Let’s make something clear: Boris Nemtsov was not murdered because he was Jewish (or half Jewish). The prominent 55-year-old politician was most likely killed because of his vociferous, unwavering rejection of the war in Ukraine. He was gunned down near the Kremlin, in front of his Ukrainian girlfriend, just days before an anti-war rally in Moscow that he had partly organized. According to Ukraine’s president, Petro Poroshenko, Nemtsov had evidence of Russia’s role in the war, and was on the verge of revealing it.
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But because the well-known opposition activist was born into a Jewish family (he later became a practicing Orthodox Christian), the grisly drive-by shooting has allowed for anti-Semitism to rear its familiar head, and for a renewed discussion of what it means to be Jewish in Russia today.
As a correspondent in Moscow for Reuters, I met Nemtsov on numerous occasions throughout the final years of the last decade. He was a journalist favorite: upbeat, cheery, and always had time to answer our questions. His smiling face, crowned by a set of black curls, was a fixture in the small crowd of opposition activists who came, dutifully, to the often tame and tiny rallies sanctioned by the government. Now those same people are mourning their friend’s premature death. In Moscow on Monday, tens of thousands rallied in Nemtsov’s honor. While his allies point the finger of blame at the Kremlin, President Vladimir Putin has pledged to find those responsible for the “vile and cynical murder.”
When looking at members of the “fifth column," those seen by the Kremlin as traitors, one is struck by the disproportionate representation of Jews. As the chief rabbi of Moscow, Pinchas Goldschmidt, pointed out to me: Nemtsov was killed a 20-minute walk from the Israeli embassy, which he fears will carry symbolism in time to come.
Putin first used the term “fifth column” in an exultant parliament address one year ago. It has since effortlessly slipped into the mainstream Russian language. An enormous poster depicting five such state enemies, including Nemtsov and the anti-corruption campaigner Alexei Navalny (who is under house arrest), appeared hanging from the roof of a popular Moscow bookshop in April. Photographs of the same crew, plus others including defiant radio journalist Alexei Venediktov and punk rockers Pussy Riot, have hung outside an airport in Crimea, and others still, such as opposition publisher Sergey Parkhomenko, have made their way onto a well-designed website condemning eighteen people for not loving their country. Since Putin denounced, albeit without naming names, the “fifth column” last March, a plethora of blogs and forums have sprung up in the Russian language, calling various opposition activists, including Nemtsov, “yids.”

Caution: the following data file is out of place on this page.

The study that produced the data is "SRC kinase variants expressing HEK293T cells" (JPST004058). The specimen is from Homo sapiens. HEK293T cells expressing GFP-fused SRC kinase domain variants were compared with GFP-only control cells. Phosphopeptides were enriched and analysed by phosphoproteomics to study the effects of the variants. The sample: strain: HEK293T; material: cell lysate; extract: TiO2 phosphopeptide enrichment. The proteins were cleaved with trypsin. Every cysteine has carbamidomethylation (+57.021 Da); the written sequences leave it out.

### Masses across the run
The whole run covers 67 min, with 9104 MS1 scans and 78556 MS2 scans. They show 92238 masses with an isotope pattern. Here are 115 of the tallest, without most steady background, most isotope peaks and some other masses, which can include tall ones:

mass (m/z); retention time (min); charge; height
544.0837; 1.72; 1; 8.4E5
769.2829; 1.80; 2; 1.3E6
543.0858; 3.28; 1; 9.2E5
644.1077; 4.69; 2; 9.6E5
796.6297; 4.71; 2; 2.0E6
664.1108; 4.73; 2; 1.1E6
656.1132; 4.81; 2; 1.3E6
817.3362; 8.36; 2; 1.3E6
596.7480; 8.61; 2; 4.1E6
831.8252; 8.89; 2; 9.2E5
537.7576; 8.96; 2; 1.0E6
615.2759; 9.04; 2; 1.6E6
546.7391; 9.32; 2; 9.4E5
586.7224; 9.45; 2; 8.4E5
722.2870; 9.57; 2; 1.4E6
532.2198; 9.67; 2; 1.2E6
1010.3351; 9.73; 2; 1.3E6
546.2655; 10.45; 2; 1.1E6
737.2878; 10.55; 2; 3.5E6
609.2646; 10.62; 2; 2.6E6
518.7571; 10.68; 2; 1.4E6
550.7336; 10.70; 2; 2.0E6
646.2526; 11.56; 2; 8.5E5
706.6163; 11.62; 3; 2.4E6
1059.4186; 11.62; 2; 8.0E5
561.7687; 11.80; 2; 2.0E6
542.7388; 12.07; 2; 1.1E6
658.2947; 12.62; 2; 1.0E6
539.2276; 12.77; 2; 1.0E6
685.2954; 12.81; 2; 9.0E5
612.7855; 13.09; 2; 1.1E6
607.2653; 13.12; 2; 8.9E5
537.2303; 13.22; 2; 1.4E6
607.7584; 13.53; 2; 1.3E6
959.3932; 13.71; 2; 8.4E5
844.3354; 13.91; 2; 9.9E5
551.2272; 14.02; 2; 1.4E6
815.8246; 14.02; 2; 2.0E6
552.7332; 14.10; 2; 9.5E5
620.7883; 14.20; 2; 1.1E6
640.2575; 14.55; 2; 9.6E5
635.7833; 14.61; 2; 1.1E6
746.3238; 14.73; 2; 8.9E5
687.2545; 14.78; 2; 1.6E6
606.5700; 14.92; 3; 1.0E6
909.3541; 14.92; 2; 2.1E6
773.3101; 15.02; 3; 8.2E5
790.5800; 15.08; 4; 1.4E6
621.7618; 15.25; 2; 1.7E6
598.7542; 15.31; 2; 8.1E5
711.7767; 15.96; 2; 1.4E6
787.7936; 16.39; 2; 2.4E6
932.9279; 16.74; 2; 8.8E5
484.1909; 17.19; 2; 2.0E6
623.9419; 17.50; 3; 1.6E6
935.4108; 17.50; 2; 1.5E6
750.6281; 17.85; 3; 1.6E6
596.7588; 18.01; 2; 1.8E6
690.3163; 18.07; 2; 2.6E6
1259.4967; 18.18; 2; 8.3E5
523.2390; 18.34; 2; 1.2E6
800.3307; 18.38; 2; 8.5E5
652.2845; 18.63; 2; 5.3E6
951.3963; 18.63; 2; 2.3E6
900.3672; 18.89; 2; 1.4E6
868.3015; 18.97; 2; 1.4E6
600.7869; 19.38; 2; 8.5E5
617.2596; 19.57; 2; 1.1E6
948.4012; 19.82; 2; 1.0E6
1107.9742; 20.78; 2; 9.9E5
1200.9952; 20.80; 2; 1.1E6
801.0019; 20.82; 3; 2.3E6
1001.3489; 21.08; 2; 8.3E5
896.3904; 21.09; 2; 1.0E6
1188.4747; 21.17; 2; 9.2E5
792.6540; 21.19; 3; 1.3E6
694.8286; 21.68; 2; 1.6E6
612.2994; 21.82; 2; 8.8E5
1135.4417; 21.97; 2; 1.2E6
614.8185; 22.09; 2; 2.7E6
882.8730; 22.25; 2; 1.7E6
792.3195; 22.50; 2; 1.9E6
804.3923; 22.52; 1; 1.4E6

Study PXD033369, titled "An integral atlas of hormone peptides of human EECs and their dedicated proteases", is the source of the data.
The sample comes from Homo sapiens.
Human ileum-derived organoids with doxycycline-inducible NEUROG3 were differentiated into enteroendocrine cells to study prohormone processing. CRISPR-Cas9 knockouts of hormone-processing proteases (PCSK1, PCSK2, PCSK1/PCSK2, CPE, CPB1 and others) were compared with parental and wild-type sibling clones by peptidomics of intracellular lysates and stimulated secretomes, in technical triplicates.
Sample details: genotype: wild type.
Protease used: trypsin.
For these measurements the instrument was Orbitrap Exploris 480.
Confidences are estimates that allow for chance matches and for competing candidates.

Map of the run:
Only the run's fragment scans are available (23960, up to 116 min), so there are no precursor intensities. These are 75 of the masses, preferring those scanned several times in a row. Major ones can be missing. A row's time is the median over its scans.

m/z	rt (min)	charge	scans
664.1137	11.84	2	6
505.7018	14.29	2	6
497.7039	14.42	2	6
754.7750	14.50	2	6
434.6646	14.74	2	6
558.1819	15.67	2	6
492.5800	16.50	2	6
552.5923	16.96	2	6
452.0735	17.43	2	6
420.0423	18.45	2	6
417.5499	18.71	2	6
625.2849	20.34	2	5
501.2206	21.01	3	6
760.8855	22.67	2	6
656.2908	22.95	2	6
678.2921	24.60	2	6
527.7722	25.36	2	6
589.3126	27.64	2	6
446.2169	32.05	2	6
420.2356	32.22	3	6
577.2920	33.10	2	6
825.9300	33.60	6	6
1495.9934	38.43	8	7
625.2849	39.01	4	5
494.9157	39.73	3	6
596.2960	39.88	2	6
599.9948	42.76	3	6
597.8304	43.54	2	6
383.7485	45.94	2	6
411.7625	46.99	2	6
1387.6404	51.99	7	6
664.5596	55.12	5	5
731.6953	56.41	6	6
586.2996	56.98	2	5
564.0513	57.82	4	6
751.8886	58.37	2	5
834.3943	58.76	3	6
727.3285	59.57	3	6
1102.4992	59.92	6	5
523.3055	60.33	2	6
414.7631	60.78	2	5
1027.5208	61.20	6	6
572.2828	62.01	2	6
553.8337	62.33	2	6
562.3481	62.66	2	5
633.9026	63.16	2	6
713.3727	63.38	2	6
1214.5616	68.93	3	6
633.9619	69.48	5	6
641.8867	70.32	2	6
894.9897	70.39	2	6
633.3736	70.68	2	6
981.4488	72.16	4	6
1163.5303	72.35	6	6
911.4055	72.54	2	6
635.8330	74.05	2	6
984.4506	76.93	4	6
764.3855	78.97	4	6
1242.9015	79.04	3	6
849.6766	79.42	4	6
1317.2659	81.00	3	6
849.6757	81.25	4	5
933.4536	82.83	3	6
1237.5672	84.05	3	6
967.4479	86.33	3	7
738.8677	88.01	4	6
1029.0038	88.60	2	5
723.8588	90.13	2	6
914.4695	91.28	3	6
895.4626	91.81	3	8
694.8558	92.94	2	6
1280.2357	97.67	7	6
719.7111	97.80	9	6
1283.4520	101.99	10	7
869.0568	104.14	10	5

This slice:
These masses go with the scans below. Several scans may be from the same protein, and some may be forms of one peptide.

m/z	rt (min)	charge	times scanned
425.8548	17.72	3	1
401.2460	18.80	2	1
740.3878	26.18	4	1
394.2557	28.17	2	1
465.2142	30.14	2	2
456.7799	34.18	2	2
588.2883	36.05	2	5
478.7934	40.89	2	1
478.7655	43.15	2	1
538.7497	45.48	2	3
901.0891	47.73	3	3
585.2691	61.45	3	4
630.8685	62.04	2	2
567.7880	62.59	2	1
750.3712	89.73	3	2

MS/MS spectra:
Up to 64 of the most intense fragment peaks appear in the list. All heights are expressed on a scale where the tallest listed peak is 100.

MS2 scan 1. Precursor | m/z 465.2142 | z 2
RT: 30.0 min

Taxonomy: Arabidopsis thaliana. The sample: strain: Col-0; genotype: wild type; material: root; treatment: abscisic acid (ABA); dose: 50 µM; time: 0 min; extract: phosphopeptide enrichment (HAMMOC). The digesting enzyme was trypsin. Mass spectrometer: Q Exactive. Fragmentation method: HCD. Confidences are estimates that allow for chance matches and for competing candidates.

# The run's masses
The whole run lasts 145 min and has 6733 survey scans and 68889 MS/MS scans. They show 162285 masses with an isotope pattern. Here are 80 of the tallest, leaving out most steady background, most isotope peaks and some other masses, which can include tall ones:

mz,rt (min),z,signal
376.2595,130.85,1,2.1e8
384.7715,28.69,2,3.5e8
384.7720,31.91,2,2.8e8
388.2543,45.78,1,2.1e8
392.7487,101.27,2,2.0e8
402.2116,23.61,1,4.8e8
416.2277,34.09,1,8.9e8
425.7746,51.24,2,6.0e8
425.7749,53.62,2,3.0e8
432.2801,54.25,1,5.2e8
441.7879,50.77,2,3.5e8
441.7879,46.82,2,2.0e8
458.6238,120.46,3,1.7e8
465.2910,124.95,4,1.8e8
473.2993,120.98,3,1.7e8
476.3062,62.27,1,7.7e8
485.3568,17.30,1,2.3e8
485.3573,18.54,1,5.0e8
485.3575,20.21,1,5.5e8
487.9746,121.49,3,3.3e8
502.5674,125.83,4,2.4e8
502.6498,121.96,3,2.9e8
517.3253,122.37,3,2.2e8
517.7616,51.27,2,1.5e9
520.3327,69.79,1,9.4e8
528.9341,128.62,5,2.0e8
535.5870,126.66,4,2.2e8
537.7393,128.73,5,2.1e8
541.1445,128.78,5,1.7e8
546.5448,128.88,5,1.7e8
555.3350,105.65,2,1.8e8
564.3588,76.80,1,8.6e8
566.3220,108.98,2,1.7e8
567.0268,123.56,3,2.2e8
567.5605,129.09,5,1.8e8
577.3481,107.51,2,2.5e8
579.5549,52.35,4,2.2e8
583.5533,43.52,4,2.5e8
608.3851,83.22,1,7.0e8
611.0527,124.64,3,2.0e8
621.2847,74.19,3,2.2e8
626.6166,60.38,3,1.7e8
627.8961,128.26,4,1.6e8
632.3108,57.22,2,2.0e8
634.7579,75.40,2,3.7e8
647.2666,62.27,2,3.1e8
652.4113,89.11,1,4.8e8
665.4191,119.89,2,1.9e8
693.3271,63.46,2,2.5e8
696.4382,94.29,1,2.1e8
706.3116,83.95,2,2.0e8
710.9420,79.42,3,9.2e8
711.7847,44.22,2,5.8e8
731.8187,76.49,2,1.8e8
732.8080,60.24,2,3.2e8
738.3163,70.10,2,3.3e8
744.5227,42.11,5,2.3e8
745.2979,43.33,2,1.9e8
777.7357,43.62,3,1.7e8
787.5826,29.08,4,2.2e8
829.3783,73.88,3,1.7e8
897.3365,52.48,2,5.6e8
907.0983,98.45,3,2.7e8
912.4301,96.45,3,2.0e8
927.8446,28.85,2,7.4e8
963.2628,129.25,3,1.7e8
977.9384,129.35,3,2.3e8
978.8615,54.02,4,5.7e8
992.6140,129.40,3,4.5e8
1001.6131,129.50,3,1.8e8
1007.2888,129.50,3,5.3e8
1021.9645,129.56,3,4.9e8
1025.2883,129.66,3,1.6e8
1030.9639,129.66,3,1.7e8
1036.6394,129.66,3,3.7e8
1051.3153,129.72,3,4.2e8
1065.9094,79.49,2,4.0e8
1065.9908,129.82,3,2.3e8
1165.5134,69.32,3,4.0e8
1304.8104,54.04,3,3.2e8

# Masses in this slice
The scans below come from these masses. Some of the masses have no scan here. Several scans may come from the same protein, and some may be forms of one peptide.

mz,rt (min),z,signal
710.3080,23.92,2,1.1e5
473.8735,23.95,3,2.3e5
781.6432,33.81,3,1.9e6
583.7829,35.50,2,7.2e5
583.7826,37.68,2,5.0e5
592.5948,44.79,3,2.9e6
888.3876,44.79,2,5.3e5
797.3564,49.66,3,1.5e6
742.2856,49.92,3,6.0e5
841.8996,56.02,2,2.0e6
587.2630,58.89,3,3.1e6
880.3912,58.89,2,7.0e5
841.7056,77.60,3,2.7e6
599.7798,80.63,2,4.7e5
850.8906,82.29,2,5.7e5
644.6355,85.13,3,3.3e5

Putin: Not an anti-Semite
Despite all of this, I still do not believe that Putin, or for that matter, the open rhetoric of the Kremlin, is particularly anti-Semitic (the last decade has seen the government-sponsored construction of synagogues; Putin and Jewish billionaire Viktor Vekselberg personally contributed their money to the building three years ago of Moscow’s enormous Jewish Museum and Tolerance Center). I do believe, however, that anti-Semitism can be a convenient tool for those who sit between the Kremlin’s defensive red brick walls. Indeed, Russia’s all-powerful Investigative Committee has made the preposterous suggestion that among its various lines of inquiry, it is considering whether Islamist extremists are behind Nemtsov’s murder.
We’ve seen this before. Two years ago, when responding to criticism from German Chancellor Angela Merkel that Pussy Riot’s prison sentence was too harsh, Putin replied that one of its members was an anti-Semite. Early last year, as pro-Russian rebels violently swept to power across parts of eastern Ukraine, leaflets were distributed in the city of Donetsk, ordering Jewish residents to register with the new authorities. While major Jewish organizations in the United States were swift to condemn this as barbaric anti-Semitism, local Jews viewed it differently, arguing that historic fears were being drummed up to paint ethnic Ukrainians as fascists. When I met members of the community a few months later, no one complained of anti-Semitism. Instead, their hearts ached over friends killed by mortar fire, and the flattening of apartment blocks that were once their homes.
This is not to say that being Jewish in Russia is easy. A mass exodus of Jews from the former Soviet Union – around 2 million – began in the 1970s, with most leaving for the United States and Israel. Those who remained in Russia (some estimate up to 500,000) enjoyed a religious and cultural revival that sprang into action after the collapse of Communism.
For those in the public eye, as we saw with Nemtsov, being Jewish can carry a curse. It can lead to easy labeling and life under the convenient shadow of blanket anti-Semitism. Nemtsov’s bullet-punctured body lay dead on the crossroads, with the Kremlin and the onion domes of St. Basil’s Cathedral in one direction; the embassy of Israel in the other. “This is symbolic of what Russian Jewry has faced and continues to face,” Goldschmidt told me. “Go with the Russians and convert to Christianity, the religion of the state, or stay with the Jewish people.”